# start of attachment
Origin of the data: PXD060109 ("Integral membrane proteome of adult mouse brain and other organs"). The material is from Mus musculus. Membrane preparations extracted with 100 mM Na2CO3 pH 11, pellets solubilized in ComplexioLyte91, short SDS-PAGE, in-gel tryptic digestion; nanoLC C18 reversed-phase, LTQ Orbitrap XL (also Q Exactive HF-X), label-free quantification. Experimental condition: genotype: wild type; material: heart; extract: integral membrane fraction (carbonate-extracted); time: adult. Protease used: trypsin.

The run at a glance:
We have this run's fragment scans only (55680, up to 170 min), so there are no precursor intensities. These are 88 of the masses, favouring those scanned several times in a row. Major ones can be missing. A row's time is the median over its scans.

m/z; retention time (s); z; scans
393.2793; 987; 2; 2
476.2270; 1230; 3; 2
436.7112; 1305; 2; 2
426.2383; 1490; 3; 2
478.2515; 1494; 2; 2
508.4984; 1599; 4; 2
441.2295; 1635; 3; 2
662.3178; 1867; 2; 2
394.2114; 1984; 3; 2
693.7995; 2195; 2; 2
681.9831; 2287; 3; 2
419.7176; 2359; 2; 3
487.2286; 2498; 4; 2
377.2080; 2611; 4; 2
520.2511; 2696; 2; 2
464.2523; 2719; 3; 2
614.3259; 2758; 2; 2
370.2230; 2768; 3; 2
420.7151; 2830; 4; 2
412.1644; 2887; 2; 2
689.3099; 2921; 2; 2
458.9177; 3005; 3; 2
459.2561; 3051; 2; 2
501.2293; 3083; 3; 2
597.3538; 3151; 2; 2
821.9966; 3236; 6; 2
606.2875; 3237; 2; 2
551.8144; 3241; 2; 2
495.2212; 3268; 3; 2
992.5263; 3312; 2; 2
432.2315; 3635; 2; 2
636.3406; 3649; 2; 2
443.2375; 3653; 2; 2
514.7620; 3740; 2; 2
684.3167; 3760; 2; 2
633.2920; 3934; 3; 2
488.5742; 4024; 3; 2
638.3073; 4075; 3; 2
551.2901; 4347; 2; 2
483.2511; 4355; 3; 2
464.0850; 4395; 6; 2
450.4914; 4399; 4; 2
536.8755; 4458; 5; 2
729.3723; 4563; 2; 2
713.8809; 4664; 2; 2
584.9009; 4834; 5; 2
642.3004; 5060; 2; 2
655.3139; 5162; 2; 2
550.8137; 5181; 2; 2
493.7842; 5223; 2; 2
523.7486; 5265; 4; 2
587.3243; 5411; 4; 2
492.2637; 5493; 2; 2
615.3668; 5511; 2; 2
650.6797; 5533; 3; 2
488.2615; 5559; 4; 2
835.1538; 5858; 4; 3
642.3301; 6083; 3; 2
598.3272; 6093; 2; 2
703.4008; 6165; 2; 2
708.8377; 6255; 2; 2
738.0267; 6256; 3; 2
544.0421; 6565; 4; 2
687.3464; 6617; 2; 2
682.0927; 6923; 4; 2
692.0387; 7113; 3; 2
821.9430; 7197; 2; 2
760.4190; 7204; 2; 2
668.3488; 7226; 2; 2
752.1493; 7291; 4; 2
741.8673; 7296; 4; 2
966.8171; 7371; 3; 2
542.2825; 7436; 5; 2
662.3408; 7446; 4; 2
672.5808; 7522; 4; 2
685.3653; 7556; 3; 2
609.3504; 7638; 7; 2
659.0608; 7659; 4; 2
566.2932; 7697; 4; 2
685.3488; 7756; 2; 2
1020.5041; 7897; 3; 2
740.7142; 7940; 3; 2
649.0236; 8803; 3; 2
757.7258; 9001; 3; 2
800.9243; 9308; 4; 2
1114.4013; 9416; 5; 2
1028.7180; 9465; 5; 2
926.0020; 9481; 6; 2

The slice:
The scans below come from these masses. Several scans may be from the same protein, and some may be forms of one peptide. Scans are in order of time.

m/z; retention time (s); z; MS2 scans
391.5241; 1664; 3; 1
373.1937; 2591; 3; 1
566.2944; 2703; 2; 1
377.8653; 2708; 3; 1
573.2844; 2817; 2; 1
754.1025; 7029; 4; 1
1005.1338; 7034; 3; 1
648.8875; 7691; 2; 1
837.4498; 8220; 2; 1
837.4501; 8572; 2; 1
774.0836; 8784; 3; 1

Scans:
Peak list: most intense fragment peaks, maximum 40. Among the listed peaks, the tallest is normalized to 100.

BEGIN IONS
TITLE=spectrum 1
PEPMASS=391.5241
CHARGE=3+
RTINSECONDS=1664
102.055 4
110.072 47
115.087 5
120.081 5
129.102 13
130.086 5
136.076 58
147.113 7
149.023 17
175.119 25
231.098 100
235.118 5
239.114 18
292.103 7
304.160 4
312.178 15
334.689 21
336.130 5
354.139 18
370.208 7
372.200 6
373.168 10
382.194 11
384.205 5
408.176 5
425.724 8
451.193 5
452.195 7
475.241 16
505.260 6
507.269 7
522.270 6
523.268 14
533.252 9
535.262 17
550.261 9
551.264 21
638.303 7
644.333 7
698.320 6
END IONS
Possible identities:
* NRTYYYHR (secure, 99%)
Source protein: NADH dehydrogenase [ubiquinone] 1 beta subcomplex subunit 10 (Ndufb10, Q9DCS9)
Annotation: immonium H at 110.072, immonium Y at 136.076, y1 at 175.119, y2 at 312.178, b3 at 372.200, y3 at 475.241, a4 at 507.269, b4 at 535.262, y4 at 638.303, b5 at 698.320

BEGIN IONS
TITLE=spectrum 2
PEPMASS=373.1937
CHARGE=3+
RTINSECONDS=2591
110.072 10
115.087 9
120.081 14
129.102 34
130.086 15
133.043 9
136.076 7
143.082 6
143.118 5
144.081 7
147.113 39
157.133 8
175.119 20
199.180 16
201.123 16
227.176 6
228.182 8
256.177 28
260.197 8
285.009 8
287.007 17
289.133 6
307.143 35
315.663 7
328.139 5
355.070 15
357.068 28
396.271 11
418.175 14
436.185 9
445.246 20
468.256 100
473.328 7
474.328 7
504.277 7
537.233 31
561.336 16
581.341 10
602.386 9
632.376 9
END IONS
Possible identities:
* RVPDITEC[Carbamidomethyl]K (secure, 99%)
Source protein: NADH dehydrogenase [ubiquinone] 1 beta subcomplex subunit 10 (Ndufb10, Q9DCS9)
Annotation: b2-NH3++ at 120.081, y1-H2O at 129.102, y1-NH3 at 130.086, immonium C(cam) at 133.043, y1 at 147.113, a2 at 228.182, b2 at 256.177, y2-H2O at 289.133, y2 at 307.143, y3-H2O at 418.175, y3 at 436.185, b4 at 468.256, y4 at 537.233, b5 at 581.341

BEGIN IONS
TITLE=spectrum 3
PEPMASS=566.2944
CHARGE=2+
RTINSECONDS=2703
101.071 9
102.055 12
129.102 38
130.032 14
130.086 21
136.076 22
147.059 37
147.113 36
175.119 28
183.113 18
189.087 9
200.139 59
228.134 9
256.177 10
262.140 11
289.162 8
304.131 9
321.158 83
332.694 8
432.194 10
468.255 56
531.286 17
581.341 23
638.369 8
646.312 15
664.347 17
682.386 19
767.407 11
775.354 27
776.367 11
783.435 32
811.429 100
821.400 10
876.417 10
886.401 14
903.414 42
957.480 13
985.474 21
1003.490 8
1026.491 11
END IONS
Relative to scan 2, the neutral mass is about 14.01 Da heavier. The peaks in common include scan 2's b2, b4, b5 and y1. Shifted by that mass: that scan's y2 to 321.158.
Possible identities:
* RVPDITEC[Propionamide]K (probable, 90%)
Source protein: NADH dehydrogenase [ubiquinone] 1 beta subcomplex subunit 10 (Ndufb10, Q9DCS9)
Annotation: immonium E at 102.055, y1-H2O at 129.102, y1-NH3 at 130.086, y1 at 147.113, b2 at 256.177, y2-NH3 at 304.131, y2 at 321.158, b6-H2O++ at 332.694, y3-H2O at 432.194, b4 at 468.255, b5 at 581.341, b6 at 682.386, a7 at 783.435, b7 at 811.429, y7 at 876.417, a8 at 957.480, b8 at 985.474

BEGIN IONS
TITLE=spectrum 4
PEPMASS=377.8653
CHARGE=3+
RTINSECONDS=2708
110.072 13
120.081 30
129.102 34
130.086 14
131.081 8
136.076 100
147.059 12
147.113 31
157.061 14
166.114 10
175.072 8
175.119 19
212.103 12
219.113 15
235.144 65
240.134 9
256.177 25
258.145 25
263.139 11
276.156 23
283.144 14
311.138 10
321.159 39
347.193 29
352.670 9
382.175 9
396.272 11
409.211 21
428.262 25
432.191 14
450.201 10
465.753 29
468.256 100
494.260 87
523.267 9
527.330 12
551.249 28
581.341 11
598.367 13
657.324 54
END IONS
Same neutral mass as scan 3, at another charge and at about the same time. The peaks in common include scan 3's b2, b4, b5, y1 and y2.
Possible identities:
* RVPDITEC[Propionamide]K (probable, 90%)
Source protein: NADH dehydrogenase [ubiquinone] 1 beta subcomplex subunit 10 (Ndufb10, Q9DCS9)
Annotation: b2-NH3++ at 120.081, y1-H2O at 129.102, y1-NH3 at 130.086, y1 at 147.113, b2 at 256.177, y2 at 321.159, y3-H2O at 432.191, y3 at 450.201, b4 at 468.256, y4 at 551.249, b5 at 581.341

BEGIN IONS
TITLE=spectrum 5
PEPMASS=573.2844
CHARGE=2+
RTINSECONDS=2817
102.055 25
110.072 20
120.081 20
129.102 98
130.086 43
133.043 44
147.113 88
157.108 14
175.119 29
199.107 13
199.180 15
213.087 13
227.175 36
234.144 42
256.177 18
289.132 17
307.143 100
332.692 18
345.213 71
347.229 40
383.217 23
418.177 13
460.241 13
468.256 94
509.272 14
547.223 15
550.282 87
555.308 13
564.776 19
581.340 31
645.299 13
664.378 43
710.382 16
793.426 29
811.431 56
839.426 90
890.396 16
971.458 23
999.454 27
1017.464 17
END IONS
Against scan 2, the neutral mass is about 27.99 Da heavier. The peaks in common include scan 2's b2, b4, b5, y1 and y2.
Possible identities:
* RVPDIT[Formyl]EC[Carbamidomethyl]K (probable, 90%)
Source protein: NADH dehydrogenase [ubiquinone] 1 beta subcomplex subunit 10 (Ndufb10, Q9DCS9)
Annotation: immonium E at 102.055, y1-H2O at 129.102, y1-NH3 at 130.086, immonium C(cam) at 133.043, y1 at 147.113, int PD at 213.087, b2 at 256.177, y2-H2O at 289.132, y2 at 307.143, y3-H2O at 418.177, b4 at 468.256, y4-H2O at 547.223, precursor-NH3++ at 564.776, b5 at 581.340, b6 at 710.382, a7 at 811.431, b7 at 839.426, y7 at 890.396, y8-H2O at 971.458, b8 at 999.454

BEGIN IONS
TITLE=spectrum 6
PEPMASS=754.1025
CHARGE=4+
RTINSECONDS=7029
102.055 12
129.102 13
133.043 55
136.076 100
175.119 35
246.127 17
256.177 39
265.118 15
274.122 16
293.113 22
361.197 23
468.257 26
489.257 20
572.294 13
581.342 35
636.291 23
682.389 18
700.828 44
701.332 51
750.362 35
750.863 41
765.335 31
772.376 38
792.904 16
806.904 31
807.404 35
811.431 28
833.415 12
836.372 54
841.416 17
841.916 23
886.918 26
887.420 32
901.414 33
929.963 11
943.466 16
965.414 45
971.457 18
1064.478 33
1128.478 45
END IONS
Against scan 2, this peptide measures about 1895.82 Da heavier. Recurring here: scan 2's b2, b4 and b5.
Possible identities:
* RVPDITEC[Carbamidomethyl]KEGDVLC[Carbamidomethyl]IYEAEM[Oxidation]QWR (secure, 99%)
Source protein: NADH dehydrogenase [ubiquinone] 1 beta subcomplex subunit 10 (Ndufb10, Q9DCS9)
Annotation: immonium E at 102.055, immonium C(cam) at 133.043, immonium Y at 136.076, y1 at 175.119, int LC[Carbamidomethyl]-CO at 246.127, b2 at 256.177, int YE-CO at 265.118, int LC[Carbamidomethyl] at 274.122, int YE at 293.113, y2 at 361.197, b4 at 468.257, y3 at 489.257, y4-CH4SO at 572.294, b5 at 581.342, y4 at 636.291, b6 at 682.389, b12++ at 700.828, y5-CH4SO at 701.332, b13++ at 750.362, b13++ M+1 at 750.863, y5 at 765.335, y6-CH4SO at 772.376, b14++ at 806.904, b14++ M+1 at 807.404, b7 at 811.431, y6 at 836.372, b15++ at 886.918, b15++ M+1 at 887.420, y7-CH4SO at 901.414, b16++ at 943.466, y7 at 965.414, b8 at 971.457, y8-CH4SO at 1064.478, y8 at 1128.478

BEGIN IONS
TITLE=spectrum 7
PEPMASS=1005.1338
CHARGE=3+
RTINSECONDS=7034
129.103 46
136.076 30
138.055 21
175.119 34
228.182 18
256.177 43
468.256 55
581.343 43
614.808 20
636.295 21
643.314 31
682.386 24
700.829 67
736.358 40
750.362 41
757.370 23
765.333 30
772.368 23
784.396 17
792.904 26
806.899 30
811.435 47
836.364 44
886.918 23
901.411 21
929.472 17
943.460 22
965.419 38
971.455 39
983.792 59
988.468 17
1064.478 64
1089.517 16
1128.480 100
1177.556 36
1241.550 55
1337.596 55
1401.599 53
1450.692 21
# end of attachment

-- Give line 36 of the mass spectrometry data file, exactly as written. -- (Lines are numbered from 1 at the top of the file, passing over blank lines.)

636.3406; 3649; 2; 2